Revive Our Hearts Podcast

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Responding to Failure

 Leslie Basham: Do you realize how hard it is to lead a local church? Here’s Nancy Leigh DeMoss.

Nancy Leigh DeMoss: You and I don’t realize the burden that so many pastors carry for their people. Every pastor has to deal with difficult people, difficult situations. To bring all kinds of different people together and try to mold them into one flock is a tough thing. But we don’t realize how much so many of our pastors really do love their people and carry the burden for their flock on their heart.

Leslie Basham: It’s Monday, October 3rd, and you’re listening to Revive Our Hearts with Nancy Leigh DeMoss. Every human being fails sometimes, including your pastor. How do you respond when he does? We’ll get some pointers on how to respond as Nancy continues in a series called Follow the Leaders.

Nancy Leigh DeMoss: A pastor who’s a friend of mine showed me a letter recently that he received from another pastor, a pastor of a small church that is in a difficult situation right now. The small-church pastor was writing my friend to ask for some counsel about how to deal with this situation. I want to read you a portion, with permission from that pastor, of what was in that letter.

He said, “One of my men believes every night of the week is family time, and he won’t bring his family to Wednesday night ministries but instead plays in a recreational bluegrass band with another man in our church, thereby resulting in his wife and five children not coming—family time. Another member believes that kids should never be away from their parents when at church, so they won’t let their kids go to Sunday School, nor will they come on Wednesday nights. Another man, although he is a very close friend, is so critical and gossipy that it often hurts to hang around him even after repeated friendly reproofs.”

This pastor says, “I have a hyper-reformed Presbyterian and his wife attending who believe that only hymns should be sung in church, with an organ. He and his wife sit in our Welcome Center with their two daughters while the music is playing and do not come in until I start preaching.” Then he says, “I’ve got a brainy Latin/Greek scholar who loves the fellowship but hates me preaching past 12:00, and whose little five-year-old boy tells me each Sunday morning that I preach too long.”

Then this pastor said, “What’s so funny about all this is that I absolutely love all my people. I am so in love with them that I don’t know what to do. But I’m so ignorant about how to bring us all together that it’s driving me crazy. I’m losing sleep, constantly praying and thinking about it.”

As I read that letter, I don’t know this pastor but I thought, “There’s a man with a shepherd’s heart. He loves his flock even though sheep can be messy, dirty and stupid. But he loves his flock! God, bless that pastor who just has a heart for his people.”

It reminded me that you and I don’t realize the burden that so many pastors carry for their people. Every pastor has to deal with difficult people. To bring all kinds of different people together and try to mold them into one flock—that’s a tough thing. But we don’t realize how much so many of our pastors really do love their people and carry the burden for their flock on their heart.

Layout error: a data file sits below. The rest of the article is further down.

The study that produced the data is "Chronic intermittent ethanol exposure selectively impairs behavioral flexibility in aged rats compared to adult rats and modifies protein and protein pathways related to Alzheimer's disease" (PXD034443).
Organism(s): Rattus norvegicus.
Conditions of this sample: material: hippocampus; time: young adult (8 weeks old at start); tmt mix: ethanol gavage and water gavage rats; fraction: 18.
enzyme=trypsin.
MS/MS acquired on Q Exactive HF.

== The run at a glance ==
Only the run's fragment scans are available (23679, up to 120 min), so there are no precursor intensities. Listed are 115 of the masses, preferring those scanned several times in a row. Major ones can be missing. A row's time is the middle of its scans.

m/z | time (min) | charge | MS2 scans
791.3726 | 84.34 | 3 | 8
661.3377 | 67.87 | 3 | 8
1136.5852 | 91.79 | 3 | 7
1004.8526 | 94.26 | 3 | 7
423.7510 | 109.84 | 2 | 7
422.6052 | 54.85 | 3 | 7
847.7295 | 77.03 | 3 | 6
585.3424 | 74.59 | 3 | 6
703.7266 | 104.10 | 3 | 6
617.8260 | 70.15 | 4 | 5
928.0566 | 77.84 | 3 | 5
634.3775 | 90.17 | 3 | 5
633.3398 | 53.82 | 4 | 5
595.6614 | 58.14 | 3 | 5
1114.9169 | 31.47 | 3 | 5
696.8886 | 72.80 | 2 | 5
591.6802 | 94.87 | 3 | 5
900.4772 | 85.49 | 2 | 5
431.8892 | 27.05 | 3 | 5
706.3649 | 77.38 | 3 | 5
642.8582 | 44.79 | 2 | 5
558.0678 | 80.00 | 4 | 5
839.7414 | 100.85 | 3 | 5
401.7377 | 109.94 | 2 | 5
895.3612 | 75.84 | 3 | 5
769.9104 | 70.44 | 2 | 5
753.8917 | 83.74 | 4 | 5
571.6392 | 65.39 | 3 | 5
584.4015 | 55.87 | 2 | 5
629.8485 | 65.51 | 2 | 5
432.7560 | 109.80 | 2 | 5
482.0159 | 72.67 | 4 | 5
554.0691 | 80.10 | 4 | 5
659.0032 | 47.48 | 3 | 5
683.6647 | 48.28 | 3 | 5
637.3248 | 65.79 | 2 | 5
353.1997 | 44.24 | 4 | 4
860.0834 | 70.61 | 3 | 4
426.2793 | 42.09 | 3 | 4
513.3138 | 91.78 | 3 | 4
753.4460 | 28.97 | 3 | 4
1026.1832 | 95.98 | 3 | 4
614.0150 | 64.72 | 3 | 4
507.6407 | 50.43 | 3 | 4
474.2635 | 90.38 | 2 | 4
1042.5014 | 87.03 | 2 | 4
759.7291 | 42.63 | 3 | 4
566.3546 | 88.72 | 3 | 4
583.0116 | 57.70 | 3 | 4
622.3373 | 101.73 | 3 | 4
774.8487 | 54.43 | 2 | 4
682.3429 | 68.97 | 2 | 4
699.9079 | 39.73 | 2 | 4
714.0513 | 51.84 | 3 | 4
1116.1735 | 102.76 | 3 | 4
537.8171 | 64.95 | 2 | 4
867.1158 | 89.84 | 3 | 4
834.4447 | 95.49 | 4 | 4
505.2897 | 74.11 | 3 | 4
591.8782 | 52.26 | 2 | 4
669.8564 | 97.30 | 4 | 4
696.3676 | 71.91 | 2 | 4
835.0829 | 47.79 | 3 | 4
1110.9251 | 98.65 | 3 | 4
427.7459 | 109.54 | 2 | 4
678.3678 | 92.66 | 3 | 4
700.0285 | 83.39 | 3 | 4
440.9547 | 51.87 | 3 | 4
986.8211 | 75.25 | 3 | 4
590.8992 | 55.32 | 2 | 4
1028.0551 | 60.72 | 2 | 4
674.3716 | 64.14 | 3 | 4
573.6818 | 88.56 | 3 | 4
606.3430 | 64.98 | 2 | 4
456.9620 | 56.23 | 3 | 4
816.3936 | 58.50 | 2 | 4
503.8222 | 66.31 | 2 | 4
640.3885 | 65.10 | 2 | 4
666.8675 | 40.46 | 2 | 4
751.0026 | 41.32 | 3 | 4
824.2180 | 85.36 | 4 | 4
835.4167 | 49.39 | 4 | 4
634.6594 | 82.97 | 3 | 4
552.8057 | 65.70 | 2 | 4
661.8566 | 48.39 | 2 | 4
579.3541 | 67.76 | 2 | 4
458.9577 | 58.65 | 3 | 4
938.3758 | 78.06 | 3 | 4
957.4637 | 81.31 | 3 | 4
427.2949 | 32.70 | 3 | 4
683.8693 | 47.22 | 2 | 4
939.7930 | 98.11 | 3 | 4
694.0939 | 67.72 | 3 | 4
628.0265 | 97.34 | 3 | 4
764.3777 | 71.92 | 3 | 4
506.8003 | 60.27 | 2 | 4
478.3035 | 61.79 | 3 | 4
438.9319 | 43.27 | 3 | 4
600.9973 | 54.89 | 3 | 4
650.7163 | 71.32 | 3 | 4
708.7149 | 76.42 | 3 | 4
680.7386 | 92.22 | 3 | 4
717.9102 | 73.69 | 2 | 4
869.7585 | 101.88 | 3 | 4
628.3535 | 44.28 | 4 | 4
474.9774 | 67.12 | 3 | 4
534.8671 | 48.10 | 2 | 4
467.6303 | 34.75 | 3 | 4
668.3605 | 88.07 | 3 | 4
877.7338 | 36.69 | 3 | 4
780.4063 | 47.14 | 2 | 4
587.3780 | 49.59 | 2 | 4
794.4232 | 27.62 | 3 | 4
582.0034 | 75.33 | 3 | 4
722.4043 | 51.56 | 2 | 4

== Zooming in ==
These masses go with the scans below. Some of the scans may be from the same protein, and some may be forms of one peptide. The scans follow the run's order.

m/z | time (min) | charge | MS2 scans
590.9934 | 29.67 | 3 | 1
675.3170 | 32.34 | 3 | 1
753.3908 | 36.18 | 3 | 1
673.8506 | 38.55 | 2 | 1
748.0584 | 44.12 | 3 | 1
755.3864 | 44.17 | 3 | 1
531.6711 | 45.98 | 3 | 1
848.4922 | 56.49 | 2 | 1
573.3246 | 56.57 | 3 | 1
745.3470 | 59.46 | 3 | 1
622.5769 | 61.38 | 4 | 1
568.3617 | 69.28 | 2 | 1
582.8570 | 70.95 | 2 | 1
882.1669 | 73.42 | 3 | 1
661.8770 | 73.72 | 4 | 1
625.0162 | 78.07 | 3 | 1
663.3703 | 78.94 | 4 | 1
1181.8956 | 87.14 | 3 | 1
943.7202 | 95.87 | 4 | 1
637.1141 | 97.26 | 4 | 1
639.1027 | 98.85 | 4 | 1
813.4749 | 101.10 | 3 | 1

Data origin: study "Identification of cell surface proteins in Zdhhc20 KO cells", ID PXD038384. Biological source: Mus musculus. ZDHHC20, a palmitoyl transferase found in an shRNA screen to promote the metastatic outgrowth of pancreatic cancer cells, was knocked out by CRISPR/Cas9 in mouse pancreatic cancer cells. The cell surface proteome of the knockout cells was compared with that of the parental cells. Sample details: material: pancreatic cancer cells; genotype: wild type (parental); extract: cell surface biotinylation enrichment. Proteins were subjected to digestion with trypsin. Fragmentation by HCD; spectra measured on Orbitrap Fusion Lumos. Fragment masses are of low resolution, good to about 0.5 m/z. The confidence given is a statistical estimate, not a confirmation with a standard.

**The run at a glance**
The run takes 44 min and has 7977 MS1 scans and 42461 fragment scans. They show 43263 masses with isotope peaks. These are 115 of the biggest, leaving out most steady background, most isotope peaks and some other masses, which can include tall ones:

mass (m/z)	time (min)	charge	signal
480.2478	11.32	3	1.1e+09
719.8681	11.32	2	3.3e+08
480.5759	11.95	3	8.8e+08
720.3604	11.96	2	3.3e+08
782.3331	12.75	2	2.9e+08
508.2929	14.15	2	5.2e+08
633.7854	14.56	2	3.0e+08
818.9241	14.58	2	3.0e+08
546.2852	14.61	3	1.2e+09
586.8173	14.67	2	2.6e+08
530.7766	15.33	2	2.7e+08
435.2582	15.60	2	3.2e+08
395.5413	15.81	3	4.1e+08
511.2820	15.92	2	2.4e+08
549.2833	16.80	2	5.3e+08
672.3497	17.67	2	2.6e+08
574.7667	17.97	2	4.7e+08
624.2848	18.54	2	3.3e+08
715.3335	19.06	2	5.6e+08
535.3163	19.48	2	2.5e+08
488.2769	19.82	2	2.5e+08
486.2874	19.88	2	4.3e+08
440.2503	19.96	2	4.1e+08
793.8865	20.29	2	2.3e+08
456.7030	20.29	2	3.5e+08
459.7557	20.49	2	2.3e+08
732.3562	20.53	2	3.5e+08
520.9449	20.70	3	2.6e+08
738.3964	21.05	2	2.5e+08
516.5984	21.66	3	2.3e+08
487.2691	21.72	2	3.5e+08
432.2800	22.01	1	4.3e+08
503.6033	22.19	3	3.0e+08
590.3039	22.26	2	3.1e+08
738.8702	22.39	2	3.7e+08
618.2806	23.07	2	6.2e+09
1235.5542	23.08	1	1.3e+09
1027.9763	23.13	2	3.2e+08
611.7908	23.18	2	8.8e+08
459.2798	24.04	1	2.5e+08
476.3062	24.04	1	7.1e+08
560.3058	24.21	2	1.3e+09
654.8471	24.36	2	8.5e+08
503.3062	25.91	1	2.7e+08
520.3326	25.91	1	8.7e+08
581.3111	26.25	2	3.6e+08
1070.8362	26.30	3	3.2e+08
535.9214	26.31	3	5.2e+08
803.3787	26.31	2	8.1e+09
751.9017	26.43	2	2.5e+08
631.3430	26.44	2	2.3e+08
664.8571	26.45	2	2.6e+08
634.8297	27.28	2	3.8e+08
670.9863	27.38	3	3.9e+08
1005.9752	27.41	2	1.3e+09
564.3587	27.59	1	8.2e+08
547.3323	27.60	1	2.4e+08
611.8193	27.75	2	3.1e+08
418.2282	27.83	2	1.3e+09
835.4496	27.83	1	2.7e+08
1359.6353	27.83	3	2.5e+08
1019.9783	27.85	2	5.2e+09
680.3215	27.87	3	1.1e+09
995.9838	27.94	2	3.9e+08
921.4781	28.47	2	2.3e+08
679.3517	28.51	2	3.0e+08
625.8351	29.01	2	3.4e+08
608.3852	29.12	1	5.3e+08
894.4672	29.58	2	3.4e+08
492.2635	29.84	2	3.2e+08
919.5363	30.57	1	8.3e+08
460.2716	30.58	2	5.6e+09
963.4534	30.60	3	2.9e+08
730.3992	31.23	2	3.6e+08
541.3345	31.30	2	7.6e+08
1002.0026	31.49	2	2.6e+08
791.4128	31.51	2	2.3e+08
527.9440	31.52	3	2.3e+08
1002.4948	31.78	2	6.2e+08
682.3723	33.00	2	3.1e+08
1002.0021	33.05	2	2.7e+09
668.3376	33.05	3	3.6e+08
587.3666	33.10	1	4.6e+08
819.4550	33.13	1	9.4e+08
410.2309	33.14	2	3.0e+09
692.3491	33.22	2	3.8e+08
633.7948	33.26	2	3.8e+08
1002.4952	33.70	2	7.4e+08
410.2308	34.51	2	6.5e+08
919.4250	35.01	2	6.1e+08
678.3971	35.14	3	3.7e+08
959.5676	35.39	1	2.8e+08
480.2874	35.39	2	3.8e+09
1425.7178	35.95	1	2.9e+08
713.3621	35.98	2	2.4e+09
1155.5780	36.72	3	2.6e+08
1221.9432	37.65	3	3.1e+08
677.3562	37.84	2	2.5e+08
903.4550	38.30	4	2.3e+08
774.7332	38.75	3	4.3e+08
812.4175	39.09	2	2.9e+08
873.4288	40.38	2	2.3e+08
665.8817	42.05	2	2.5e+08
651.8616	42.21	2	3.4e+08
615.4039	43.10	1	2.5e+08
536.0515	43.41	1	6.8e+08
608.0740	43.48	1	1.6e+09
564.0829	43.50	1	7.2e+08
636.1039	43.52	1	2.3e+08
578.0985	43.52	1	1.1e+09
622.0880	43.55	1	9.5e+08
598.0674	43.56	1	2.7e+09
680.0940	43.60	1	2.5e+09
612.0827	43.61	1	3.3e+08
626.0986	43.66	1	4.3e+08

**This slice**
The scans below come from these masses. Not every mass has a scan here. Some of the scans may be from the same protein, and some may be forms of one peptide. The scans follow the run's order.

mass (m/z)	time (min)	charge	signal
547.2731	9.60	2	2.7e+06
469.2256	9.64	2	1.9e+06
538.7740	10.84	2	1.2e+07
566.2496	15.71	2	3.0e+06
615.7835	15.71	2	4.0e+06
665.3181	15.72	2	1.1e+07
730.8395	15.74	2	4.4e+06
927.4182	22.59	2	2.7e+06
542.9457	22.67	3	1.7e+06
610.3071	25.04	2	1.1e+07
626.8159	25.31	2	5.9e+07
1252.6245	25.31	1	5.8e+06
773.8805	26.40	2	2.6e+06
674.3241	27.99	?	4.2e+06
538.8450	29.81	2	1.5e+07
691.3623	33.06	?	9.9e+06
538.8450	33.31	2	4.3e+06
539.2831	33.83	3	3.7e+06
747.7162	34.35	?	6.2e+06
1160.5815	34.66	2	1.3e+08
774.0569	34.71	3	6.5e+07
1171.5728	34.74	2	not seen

So we’re talking during these days about the importance of appreciating our pastors and spiritual leaders and what are the biblical exhortations toward us as followers. Biblically, what are our responsibilities toward our spiritual leaders? I want to talk about one today that comes from 1 Timothy chapter 5, verse 19. I’m going to read only one part of this passage. We’re not going to get into the entire passage but just the first part of it.

The apostle Paul says, “Do not receive an accusation against an elder except from two or three witnesses” (NKJV). Now the passage goes on, and the part we’re not going to talk about today goes on to discuss the process of dealing with church leaders who sin. There is a process. It is important that sin in the church leadership be dealt with. It needs to be dealt with biblically. It needs to be dealt with God’s way. It has to be dealt with. It should not be swept under the carpet. That’s where we need to understand the fullness of the teaching of God’s Word on that subject. However, that’s not my point today. I want to just stick with the first part of that verse.

“Do not receive an accusation against an elder except from two or three witnesses.” Now it’s not assuming here that these leaders are perfect or sinless. They’re not. We know they’re sinful. We know they’re human. All men have feet of clay. They are sinners saved by God’s grace like we are. So it’s not assuming that they are perfect.

But it is saying that we are not to attack or confront spiritual leaders to make careless charges against them. “Do not receive an accusation against an elder except from two or three witnesses.” If there are serious charges, biblical charges to be made, they need to be done in a biblical way.

And for a woman or a man, a church member, to go through the church saying things we think about this pastor that are not biblically substantiated and that aren’t handled in a biblical process, is to sin.

(And let me just say parenthetically here—I’m not going to go into detail on this, but as a woman, if you believe there’s a biblical issue at stake, I would say first go to your husband. Then pray and seek the Lord together. Get your husband’s leadership about how this should be approached by going to the other church leaders.)

But here’s what we’re not to do. We’re not to plant seeds of disloyalty or dissension by giving evil reports to others about our spiritual leaders. And we are not to listen to others who want to give a negative report. It says, “Don’t receive an accusation.” Direct them back to the source. Don’t discuss it among yourselves. This creates in any group of people—a family, a workplace environment, and in a church in particular—it’s deadly to have people talking among themselves about things about the pastor or spiritual leaders that they don’t agree with.

Now as you think about the issues that do surface, that are concerns, let me just give you some thoughts, some suggestions. First of all, remember again that they’re humans, that they’re sinners. Give them room to fail. Now I’m not talking about failing to fulfill their biblical responsibilities, but give them room. You know, when you hear a pastor discipline his three-year-old publicly in a way that’s a little sharp, don’t jump all over him. You do the same thing, or you have. Give them room to grow as leaders.